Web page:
San Diego declared a public health emergency this month after Hepatitis A killed 16 people and sickened hundreds, most of them homeless.
The disease spreads quickly in unsanitary environments like homeless camps
There haven’t been any cases in the Sacramento region yet, but health officials like Dr. Robert Oldham in Placer County say it could happen.
"People experiencing homelessness just like everyone else - they travel, And I think it’s certainly quite possible that someone affected by the outbreak in other areas could travel to this region and spread the illness.”
Hepatitis A lives in fecal matter. If an infected person uses the bathroom and doesn't wash their hands, they could easily contaminate food, needles, and even public surfaces like door handles and sidewalks.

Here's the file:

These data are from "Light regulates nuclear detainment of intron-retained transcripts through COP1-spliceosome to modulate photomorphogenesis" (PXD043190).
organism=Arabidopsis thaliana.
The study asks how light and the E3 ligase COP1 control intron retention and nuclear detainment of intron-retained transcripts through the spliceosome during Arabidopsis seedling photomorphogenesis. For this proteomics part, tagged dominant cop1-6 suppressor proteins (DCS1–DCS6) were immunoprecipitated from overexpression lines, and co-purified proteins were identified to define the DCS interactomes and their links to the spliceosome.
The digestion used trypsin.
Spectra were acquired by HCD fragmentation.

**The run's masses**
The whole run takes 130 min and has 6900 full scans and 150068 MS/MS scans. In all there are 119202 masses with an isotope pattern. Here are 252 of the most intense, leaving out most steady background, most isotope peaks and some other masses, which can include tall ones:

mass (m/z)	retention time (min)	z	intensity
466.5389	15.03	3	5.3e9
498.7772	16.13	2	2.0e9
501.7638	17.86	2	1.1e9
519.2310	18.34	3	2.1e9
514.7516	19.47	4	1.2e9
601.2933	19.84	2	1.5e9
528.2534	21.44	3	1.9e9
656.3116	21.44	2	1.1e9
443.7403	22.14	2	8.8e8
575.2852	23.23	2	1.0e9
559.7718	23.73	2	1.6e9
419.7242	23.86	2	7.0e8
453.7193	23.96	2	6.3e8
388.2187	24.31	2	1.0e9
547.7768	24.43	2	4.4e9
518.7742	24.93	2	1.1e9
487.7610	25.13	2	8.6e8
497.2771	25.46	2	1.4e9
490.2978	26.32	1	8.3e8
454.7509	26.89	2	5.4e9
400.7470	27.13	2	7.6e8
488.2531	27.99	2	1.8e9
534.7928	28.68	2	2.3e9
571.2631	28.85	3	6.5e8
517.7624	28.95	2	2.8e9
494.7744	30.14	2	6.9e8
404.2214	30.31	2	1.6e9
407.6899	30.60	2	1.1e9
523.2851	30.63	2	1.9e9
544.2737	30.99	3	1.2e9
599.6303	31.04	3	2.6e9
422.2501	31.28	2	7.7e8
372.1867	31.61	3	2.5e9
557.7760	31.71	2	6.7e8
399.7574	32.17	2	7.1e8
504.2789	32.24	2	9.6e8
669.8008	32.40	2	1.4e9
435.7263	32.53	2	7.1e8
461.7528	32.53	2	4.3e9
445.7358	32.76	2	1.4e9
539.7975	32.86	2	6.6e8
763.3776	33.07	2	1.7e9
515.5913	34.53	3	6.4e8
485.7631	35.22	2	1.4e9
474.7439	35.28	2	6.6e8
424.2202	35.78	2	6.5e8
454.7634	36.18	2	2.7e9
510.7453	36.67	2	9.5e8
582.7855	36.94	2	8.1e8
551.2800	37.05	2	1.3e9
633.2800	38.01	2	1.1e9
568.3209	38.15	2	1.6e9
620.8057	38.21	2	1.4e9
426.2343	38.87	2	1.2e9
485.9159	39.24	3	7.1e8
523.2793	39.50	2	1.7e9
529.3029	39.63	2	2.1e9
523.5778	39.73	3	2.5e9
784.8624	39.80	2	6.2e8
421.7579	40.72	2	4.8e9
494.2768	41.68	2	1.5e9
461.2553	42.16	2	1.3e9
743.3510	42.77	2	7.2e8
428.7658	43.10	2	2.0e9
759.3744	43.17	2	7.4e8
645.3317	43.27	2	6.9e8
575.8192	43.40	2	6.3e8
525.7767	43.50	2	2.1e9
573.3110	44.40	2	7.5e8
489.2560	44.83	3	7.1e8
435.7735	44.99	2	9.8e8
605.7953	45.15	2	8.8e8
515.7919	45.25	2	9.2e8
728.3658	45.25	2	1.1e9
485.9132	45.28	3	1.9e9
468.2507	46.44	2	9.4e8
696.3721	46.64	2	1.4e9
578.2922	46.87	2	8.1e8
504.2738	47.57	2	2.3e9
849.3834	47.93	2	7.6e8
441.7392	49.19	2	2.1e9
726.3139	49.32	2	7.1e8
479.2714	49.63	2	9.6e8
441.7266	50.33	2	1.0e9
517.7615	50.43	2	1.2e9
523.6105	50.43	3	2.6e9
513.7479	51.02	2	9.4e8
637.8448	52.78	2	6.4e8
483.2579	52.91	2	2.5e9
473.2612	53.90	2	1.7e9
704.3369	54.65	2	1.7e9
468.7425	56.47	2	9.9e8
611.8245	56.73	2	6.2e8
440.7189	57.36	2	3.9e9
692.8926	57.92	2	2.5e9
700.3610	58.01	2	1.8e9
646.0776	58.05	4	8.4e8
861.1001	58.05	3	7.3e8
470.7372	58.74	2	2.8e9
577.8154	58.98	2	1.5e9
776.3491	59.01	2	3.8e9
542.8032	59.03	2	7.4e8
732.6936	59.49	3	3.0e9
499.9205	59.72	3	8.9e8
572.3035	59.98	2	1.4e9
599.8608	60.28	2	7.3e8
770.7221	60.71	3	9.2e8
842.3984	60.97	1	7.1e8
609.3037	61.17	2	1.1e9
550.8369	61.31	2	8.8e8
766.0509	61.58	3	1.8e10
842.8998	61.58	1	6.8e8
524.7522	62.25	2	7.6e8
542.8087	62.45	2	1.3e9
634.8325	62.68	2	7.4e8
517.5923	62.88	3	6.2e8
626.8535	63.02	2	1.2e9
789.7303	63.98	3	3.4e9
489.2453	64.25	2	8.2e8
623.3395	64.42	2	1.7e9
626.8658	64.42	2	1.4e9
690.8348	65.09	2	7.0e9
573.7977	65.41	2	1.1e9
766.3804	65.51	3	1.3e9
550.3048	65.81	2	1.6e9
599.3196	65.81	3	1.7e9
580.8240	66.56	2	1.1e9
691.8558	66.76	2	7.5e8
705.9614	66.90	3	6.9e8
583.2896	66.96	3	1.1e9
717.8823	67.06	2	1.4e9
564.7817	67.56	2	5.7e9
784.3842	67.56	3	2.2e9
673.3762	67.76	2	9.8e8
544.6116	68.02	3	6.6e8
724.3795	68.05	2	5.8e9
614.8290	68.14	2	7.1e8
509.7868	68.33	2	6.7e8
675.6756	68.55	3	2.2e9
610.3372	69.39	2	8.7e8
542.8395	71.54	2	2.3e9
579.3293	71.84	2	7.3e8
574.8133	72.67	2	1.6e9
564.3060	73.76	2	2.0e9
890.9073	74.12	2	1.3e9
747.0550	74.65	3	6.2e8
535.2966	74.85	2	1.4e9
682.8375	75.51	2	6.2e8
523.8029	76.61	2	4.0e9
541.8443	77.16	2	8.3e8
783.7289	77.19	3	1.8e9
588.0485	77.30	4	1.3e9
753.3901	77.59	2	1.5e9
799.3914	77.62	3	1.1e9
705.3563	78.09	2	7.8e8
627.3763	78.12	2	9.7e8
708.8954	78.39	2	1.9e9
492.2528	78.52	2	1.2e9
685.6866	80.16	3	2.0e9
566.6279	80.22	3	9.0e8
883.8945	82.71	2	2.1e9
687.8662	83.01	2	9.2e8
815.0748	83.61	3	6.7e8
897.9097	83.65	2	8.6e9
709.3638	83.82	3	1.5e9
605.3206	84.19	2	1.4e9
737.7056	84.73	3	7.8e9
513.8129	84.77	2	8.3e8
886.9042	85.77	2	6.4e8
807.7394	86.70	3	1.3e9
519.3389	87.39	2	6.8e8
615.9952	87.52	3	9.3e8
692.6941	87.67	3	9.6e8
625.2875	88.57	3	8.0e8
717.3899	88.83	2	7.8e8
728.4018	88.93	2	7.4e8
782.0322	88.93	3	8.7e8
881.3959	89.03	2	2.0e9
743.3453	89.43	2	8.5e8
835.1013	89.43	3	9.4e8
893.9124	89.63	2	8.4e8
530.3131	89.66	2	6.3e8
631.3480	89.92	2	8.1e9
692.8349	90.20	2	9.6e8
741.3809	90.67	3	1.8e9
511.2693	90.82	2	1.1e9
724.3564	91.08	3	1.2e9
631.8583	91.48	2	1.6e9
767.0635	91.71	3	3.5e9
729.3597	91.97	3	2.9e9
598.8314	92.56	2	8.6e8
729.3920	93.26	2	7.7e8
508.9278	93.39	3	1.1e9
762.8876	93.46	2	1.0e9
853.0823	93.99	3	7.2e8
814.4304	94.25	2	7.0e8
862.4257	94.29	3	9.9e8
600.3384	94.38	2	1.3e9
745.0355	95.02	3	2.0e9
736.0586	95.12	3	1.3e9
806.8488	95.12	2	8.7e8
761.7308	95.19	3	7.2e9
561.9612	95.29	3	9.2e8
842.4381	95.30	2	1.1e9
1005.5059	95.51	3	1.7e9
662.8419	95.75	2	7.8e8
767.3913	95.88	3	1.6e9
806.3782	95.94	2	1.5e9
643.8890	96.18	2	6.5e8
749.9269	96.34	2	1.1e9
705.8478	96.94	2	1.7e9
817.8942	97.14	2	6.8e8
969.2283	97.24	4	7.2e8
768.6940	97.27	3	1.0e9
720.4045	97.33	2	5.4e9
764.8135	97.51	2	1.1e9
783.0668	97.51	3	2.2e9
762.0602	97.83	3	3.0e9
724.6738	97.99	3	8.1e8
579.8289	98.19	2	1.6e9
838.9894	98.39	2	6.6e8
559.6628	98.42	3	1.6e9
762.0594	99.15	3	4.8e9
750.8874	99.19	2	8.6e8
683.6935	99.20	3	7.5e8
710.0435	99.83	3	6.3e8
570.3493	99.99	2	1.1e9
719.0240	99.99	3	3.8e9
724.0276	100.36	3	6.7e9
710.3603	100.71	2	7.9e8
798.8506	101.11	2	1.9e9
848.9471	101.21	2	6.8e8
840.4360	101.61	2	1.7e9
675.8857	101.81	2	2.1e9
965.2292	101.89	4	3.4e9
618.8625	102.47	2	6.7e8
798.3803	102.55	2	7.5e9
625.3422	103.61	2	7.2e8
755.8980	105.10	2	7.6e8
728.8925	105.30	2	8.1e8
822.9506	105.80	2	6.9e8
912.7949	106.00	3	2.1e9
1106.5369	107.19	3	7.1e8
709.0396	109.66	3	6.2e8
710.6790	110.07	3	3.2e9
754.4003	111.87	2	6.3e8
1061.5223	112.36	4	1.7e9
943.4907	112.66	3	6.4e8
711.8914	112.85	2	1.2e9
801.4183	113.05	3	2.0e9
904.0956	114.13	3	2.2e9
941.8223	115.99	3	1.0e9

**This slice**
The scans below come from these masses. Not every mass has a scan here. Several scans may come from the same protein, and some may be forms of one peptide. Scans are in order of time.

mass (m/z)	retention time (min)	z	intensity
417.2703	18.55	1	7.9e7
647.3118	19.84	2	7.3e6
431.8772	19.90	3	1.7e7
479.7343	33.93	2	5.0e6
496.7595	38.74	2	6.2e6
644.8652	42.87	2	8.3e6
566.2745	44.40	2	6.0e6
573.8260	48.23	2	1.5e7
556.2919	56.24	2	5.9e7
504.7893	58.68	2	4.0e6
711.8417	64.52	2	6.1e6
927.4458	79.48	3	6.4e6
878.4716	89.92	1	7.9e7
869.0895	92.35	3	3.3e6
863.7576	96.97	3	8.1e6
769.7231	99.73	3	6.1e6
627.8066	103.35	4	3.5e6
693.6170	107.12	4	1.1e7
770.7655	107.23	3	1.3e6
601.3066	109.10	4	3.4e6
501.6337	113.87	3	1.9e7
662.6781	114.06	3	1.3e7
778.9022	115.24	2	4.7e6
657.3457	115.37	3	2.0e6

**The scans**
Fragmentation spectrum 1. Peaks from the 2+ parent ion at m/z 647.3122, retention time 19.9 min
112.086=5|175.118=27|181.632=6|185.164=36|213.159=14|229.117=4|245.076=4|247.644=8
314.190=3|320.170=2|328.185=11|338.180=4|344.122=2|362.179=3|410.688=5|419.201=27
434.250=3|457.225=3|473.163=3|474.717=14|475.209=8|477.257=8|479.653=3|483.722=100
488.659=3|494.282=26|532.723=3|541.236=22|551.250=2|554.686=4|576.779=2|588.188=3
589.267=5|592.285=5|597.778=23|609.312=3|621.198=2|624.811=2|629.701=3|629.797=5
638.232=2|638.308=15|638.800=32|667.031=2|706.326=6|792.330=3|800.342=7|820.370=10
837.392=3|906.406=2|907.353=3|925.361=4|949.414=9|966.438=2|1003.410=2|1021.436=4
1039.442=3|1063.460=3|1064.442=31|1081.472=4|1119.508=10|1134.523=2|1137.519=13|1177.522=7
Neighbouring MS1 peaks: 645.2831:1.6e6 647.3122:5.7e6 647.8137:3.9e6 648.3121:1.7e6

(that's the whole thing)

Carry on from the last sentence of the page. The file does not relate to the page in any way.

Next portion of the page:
The liver disease is rarely fatal, but symptoms like nausea, jaundice and vomiting can last for months.
Some Northern California counties are receiving extra Hepatitis A vaccines from the state and distributing them at homeless shelters.
Placer County public health nurse Meg Dorsey has been delivering the vaccines for the last few weeks.
"Every individual that we vaccinate reduces the risk of transmission, not just in the homeless population but in the greater community as well."
The outbreaks have prompted some homeless advocates to demand more public bathrooms and affordable housing. San Diego recently installed dozens of port-o-potties and hand washing stations in an effort to stave off the disease.